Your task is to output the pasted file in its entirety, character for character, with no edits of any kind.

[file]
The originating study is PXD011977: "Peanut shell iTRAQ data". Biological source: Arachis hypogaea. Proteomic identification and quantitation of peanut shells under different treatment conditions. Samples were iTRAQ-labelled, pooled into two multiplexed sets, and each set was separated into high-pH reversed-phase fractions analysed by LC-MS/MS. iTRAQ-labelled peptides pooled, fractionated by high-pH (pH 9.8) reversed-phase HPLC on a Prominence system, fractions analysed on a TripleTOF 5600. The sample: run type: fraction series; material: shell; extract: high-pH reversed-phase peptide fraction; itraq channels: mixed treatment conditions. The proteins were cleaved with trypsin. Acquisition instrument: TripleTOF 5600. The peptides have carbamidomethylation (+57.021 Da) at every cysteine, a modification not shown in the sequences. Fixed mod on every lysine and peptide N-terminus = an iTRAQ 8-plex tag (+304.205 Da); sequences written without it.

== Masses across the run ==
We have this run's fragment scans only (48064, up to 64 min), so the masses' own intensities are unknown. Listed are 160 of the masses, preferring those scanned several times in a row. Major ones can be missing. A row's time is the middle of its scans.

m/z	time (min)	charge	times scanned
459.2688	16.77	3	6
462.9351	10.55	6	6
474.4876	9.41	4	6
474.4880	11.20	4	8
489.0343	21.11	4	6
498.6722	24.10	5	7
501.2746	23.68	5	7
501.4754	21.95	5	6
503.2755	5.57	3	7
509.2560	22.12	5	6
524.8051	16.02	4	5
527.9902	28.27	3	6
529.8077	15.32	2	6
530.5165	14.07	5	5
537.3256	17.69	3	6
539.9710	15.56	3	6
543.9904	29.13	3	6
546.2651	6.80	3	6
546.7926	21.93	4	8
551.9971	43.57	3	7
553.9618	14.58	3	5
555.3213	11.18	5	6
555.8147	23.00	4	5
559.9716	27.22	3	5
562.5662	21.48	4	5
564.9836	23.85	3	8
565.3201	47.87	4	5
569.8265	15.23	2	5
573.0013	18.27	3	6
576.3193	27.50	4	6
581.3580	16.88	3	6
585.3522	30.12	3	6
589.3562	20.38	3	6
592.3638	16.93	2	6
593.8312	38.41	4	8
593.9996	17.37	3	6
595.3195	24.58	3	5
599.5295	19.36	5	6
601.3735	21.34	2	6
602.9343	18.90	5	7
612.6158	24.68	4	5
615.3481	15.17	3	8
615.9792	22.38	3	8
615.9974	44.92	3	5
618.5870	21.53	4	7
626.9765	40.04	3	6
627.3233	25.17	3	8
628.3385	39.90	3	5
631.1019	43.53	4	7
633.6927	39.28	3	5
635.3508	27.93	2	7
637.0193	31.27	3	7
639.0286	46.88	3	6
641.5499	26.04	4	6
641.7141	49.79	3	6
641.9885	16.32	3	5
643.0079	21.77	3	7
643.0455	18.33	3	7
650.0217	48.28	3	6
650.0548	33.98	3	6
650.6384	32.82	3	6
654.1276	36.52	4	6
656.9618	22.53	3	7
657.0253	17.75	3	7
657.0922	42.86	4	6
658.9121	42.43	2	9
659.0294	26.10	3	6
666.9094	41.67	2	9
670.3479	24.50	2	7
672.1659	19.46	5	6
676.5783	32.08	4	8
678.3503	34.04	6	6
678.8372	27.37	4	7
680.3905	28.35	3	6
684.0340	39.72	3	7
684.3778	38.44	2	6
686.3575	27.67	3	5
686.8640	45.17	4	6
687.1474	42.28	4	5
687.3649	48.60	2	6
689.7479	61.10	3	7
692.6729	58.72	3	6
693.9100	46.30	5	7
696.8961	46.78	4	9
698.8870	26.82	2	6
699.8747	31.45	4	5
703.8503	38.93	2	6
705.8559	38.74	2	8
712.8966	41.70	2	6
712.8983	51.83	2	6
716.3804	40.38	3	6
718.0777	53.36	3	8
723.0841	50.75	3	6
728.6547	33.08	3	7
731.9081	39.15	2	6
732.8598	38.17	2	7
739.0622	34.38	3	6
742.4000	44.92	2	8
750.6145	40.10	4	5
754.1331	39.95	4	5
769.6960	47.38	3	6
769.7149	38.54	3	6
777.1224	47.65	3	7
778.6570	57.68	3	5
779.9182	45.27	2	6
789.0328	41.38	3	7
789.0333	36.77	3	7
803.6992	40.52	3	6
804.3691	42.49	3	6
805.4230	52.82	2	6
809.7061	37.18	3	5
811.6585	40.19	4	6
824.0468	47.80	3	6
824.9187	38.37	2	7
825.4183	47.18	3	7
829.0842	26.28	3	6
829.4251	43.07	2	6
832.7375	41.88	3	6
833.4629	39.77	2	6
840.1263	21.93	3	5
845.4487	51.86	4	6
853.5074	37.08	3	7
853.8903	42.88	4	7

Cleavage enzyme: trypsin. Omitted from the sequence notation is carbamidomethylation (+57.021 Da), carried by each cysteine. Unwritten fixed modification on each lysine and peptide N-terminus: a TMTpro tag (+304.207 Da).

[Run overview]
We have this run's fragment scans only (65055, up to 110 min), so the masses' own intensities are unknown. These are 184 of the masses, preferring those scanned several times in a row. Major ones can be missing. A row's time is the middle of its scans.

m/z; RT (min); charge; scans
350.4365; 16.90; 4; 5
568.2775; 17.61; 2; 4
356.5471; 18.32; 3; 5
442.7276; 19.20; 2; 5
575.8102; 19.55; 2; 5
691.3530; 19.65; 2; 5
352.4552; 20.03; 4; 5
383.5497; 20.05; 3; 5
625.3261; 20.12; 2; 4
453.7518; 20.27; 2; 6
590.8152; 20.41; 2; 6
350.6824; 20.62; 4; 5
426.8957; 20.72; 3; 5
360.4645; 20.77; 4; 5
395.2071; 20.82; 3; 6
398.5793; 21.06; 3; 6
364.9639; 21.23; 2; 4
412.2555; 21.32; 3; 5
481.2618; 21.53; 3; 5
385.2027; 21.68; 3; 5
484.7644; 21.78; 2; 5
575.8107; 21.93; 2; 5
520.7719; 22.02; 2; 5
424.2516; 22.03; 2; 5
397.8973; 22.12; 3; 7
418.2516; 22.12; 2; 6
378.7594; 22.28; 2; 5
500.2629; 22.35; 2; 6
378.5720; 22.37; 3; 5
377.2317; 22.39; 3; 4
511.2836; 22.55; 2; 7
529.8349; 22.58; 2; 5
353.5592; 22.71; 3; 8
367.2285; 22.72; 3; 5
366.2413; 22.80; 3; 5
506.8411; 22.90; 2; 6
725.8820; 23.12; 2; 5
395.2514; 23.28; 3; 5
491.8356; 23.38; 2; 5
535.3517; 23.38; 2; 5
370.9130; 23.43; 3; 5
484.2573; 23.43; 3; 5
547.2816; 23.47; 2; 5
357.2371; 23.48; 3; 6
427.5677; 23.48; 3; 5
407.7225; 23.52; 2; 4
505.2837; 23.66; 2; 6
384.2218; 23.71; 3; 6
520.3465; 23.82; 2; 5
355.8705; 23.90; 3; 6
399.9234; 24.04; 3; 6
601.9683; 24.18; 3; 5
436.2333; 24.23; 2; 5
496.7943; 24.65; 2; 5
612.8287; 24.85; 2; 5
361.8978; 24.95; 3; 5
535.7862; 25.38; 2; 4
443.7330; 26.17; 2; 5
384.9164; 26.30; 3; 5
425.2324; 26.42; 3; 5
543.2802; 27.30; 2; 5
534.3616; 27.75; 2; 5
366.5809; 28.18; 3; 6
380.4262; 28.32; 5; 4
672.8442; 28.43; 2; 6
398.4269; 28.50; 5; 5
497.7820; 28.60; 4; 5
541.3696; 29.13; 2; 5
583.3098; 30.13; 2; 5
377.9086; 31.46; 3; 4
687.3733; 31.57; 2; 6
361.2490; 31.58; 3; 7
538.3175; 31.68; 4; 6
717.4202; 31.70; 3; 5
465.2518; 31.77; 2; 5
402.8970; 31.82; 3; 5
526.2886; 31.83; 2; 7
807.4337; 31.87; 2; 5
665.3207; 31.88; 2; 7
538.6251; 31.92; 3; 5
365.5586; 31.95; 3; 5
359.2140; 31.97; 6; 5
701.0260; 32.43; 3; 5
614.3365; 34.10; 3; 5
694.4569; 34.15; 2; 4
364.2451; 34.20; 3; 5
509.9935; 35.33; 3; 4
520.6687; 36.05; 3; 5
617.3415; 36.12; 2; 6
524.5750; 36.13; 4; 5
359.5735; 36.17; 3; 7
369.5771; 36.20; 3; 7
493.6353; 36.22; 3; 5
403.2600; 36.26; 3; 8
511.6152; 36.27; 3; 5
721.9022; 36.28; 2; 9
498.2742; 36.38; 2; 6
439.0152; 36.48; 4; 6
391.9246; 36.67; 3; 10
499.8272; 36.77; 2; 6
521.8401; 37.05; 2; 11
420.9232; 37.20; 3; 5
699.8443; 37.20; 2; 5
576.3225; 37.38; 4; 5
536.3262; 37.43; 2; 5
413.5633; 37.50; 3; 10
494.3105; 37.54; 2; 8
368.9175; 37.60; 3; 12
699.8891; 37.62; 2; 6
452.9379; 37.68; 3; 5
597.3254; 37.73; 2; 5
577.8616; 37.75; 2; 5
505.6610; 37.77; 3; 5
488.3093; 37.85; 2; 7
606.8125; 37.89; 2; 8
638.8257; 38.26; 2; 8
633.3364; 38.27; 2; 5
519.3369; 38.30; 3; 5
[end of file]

The originating study is PXD011977: "Peanut shell iTRAQ data". Biological source: Arachis hypogaea. Proteomic identification and quantitation of peanut shells under different treatment conditions. Samples were iTRAQ-labelled, pooled into two multiplexed sets, and each set was separated into high-pH reversed-phase fractions analysed by LC-MS/MS. iTRAQ-labelled peptides pooled, fractionated by high-pH (pH 9.8) reversed-phase HPLC on a Prominence system, fractions analysed on a TripleTOF 5600. The sample: run type: fraction series; material: shell; extract: high-pH reversed-phase peptide fraction; itraq channels: mixed treatment conditions. The proteins were cleaved with trypsin. Acquisition instrument: TripleTOF 5600. The peptides have carbamidomethylation (+57.021 Da) at every cysteine, a modification not shown in the sequences. Fixed mod on every lysine and peptide N-terminus = an iTRAQ 8-plex tag (+304.205 Da); sequences written without it.

== Masses across the run ==
We have this run's fragment scans only (48064, up to 64 min), so the masses' own intensities are unknown. Listed are 160 of the masses, preferring those scanned several times in a row. Major ones can be missing. A row's time is the middle of its scans.

m/z	time (min)	charge	times scanned
459.2688	16.77	3	6
462.9351	10.55	6	6
474.4876	9.41	4	6
474.4880	11.20	4	8
489.0343	21.11	4	6
498.6722	24.10	5	7
501.2746	23.68	5	7
501.4754	21.95	5	6
503.2755	5.57	3	7
509.2560	22.12	5	6
524.8051	16.02	4	5
527.9902	28.27	3	6
529.8077	15.32	2	6
530.5165	14.07	5	5
537.3256	17.69	3	6
539.9710	15.56	3	6
543.9904	29.13	3	6
546.2651	6.80	3	6
546.7926	21.93	4	8
551.9971	43.57	3	7
553.9618	14.58	3	5
555.3213	11.18	5	6
555.8147	23.00	4	5
559.9716	27.22	3	5
562.5662	21.48	4	5
564.9836	23.85	3	8
565.3201	47.87	4	5
569.8265	15.23	2	5
573.0013	18.27	3	6
576.3193	27.50	4	6
581.3580	16.88	3	6
585.3522	30.12	3	6
589.3562	20.38	3	6
592.3638	16.93	2	6
593.8312	38.41	4	8
593.9996	17.37	3	6
595.3195	24.58	3	5
599.5295	19.36	5	6
601.3735	21.34	2	6
602.9343	18.90	5	7
612.6158	24.68	4	5
615.3481	15.17	3	8
615.9792	22.38	3	8
615.9974	44.92	3	5
618.5870	21.53	4	7
626.9765	40.04	3	6
627.3233	25.17	3	8
628.3385	39.90	3	5
631.1019	43.53	4	7
633.6927	39.28	3	5
635.3508	27.93	2	7
637.0193	31.27	3	7
639.0286	46.88	3	6
641.5499	26.04	4	6
641.7141	49.79	3	6
641.9885	16.32	3	5
643.0079	21.77	3	7
643.0455	18.33	3	7
650.0217	48.28	3	6
650.0548	33.98	3	6
650.6384	32.82	3	6
654.1276	36.52	4	6
656.9618	22.53	3	7
657.0253	17.75	3	7
657.0922	42.86	4	6
658.9121	42.43	2	9
659.0294	26.10	3	6
666.9094	41.67	2	9
670.3479	24.50	2	7
672.1659	19.46	5	6
676.5783	32.08	4	8
678.3503	34.04	6	6
678.8372	27.37	4	7
680.3905	28.35	3	6
684.0340	39.72	3	7
684.3778	38.44	2	6
686.3575	27.67	3	5
686.8640	45.17	4	6
687.1474	42.28	4	5
687.3649	48.60	2	6
689.7479	61.10	3	7
692.6729	58.72	3	6
693.9100	46.30	5	7
696.8961	46.78	4	9
698.8870	26.82	2	6
699.8747	31.45	4	5
703.8503	38.93	2	6
705.8559	38.74	2	8
712.8966	41.70	2	6
712.8983	51.83	2	6
716.3804	40.38	3	6
718.0777	53.36	3	8
723.0841	50.75	3	6
728.6547	33.08	3	7
731.9081	39.15	2	6
732.8598	38.17	2	7
739.0622	34.38	3	6
742.4000	44.92	2	8
750.6145	40.10	4	5
754.1331	39.95	4	5
769.6960	47.38	3	6
769.7149	38.54	3	6
777.1224	47.65	3	7
778.6570	57.68	3	5
779.9182	45.27	2	6
789.0328	41.38	3	7
789.0333	36.77	3	7
803.6992	40.52	3	6
804.3691	42.49	3	6
805.4230	52.82	2	6
809.7061	37.18	3	5
811.6585	40.19	4	6
824.0468	47.80	3	6
824.9187	38.37	2	7
825.4183	47.18	3	7
829.0842	26.28	3	6
829.4251	43.07	2	6
832.7375	41.88	3	6
833.4629	39.77	2	6
840.1263	21.93	3	5
845.4487	51.86	4	6
853.5074	37.08	3	7
853.8903	42.88	4	7

Cleavage enzyme: trypsin. Omitted from the sequence notation is carbamidomethylation (+57.021 Da), carried by each cysteine. Unwritten fixed modification on each lysine and peptide N-terminus: a TMTpro tag (+304.207 Da).

[Run overview]
We have this run's fragment scans only (65055, up to 110 min), so the masses' own intensities are unknown. These are 184 of the masses, preferring those scanned several times in a row. Major ones can be missing. A row's time is the middle of its scans.

m/z; RT (min); charge; scans
350.4365; 16.90; 4; 5
568.2775; 17.61; 2; 4
356.5471; 18.32; 3; 5
442.7276; 19.20; 2; 5
575.8102; 19.55; 2; 5
691.3530; 19.65; 2; 5
352.4552; 20.03; 4; 5
383.5497; 20.05; 3; 5
625.3261; 20.12; 2; 4
453.7518; 20.27; 2; 6
590.8152; 20.41; 2; 6
350.6824; 20.62; 4; 5
426.8957; 20.72; 3; 5
360.4645; 20.77; 4; 5
395.2071; 20.82; 3; 6
398.5793; 21.06; 3; 6
364.9639; 21.23; 2; 4
412.2555; 21.32; 3; 5
481.2618; 21.53; 3; 5
385.2027; 21.68; 3; 5
484.7644; 21.78; 2; 5
575.8107; 21.93; 2; 5
520.7719; 22.02; 2; 5
424.2516; 22.03; 2; 5
397.8973; 22.12; 3; 7
418.2516; 22.12; 2; 6
378.7594; 22.28; 2; 5
500.2629; 22.35; 2; 6
378.5720; 22.37; 3; 5
377.2317; 22.39; 3; 4
511.2836; 22.55; 2; 7
529.8349; 22.58; 2; 5
353.5592; 22.71; 3; 8
367.2285; 22.72; 3; 5
366.2413; 22.80; 3; 5
506.8411; 22.90; 2; 6
725.8820; 23.12; 2; 5
395.2514; 23.28; 3; 5
491.8356; 23.38; 2; 5
535.3517; 23.38; 2; 5
370.9130; 23.43; 3; 5
484.2573; 23.43; 3; 5
547.2816; 23.47; 2; 5
357.2371; 23.48; 3; 6
427.5677; 23.48; 3; 5
407.7225; 23.52; 2; 4
505.2837; 23.66; 2; 6
384.2218; 23.71; 3; 6
520.3465; 23.82; 2; 5
355.8705; 23.90; 3; 6
399.9234; 24.04; 3; 6
601.9683; 24.18; 3; 5
436.2333; 24.23; 2; 5
496.7943; 24.65; 2; 5
612.8287; 24.85; 2; 5
361.8978; 24.95; 3; 5
535.7862; 25.38; 2; 4
443.7330; 26.17; 2; 5
384.9164; 26.30; 3; 5
425.2324; 26.42; 3; 5
543.2802; 27.30; 2; 5
534.3616; 27.75; 2; 5
366.5809; 28.18; 3; 6
380.4262; 28.32; 5; 4
672.8442; 28.43; 2; 6
398.4269; 28.50; 5; 5
497.7820; 28.60; 4; 5
541.3696; 29.13; 2; 5
583.3098; 30.13; 2; 5
377.9086; 31.46; 3; 4
687.3733; 31.57; 2; 6
361.2490; 31.58; 3; 7
538.3175; 31.68; 4; 6
717.4202; 31.70; 3; 5
465.2518; 31.77; 2; 5
402.8970; 31.82; 3; 5
526.2886; 31.83; 2; 7
807.4337; 31.87; 2; 5
665.3207; 31.88; 2; 7
538.6251; 31.92; 3; 5
365.5586; 31.95; 3; 5
359.2140; 31.97; 6; 5
701.0260; 32.43; 3; 5
614.3365; 34.10; 3; 5
694.4569; 34.15; 2; 4
364.2451; 34.20; 3; 5
509.9935; 35.33; 3; 4
520.6687; 36.05; 3; 5
617.3415; 36.12; 2; 6
524.5750; 36.13; 4; 5
359.5735; 36.17; 3; 7
369.5771; 36.20; 3; 7
493.6353; 36.22; 3; 5
403.2600; 36.26; 3; 8
511.6152; 36.27; 3; 5
721.9022; 36.28; 2; 9
498.2742; 36.38; 2; 6
439.0152; 36.48; 4; 6
391.9246; 36.67; 3; 10
499.8272; 36.77; 2; 6
521.8401; 37.05; 2; 11
420.9232; 37.20; 3; 5
699.8443; 37.20; 2; 5
576.3225; 37.38; 4; 5
536.3262; 37.43; 2; 5
413.5633; 37.50; 3; 10
494.3105; 37.54; 2; 8
368.9175; 37.60; 3; 12
699.8891; 37.62; 2; 6
452.9379; 37.68; 3; 5
597.3254; 37.73; 2; 5
577.8616; 37.75; 2; 5
505.6610; 37.77; 3; 5
488.3093; 37.85; 2; 7
606.8125; 37.89; 2; 8
638.8257; 38.26; 2; 8
633.3364; 38.27; 2; 5
519.3369; 38.30; 3; 5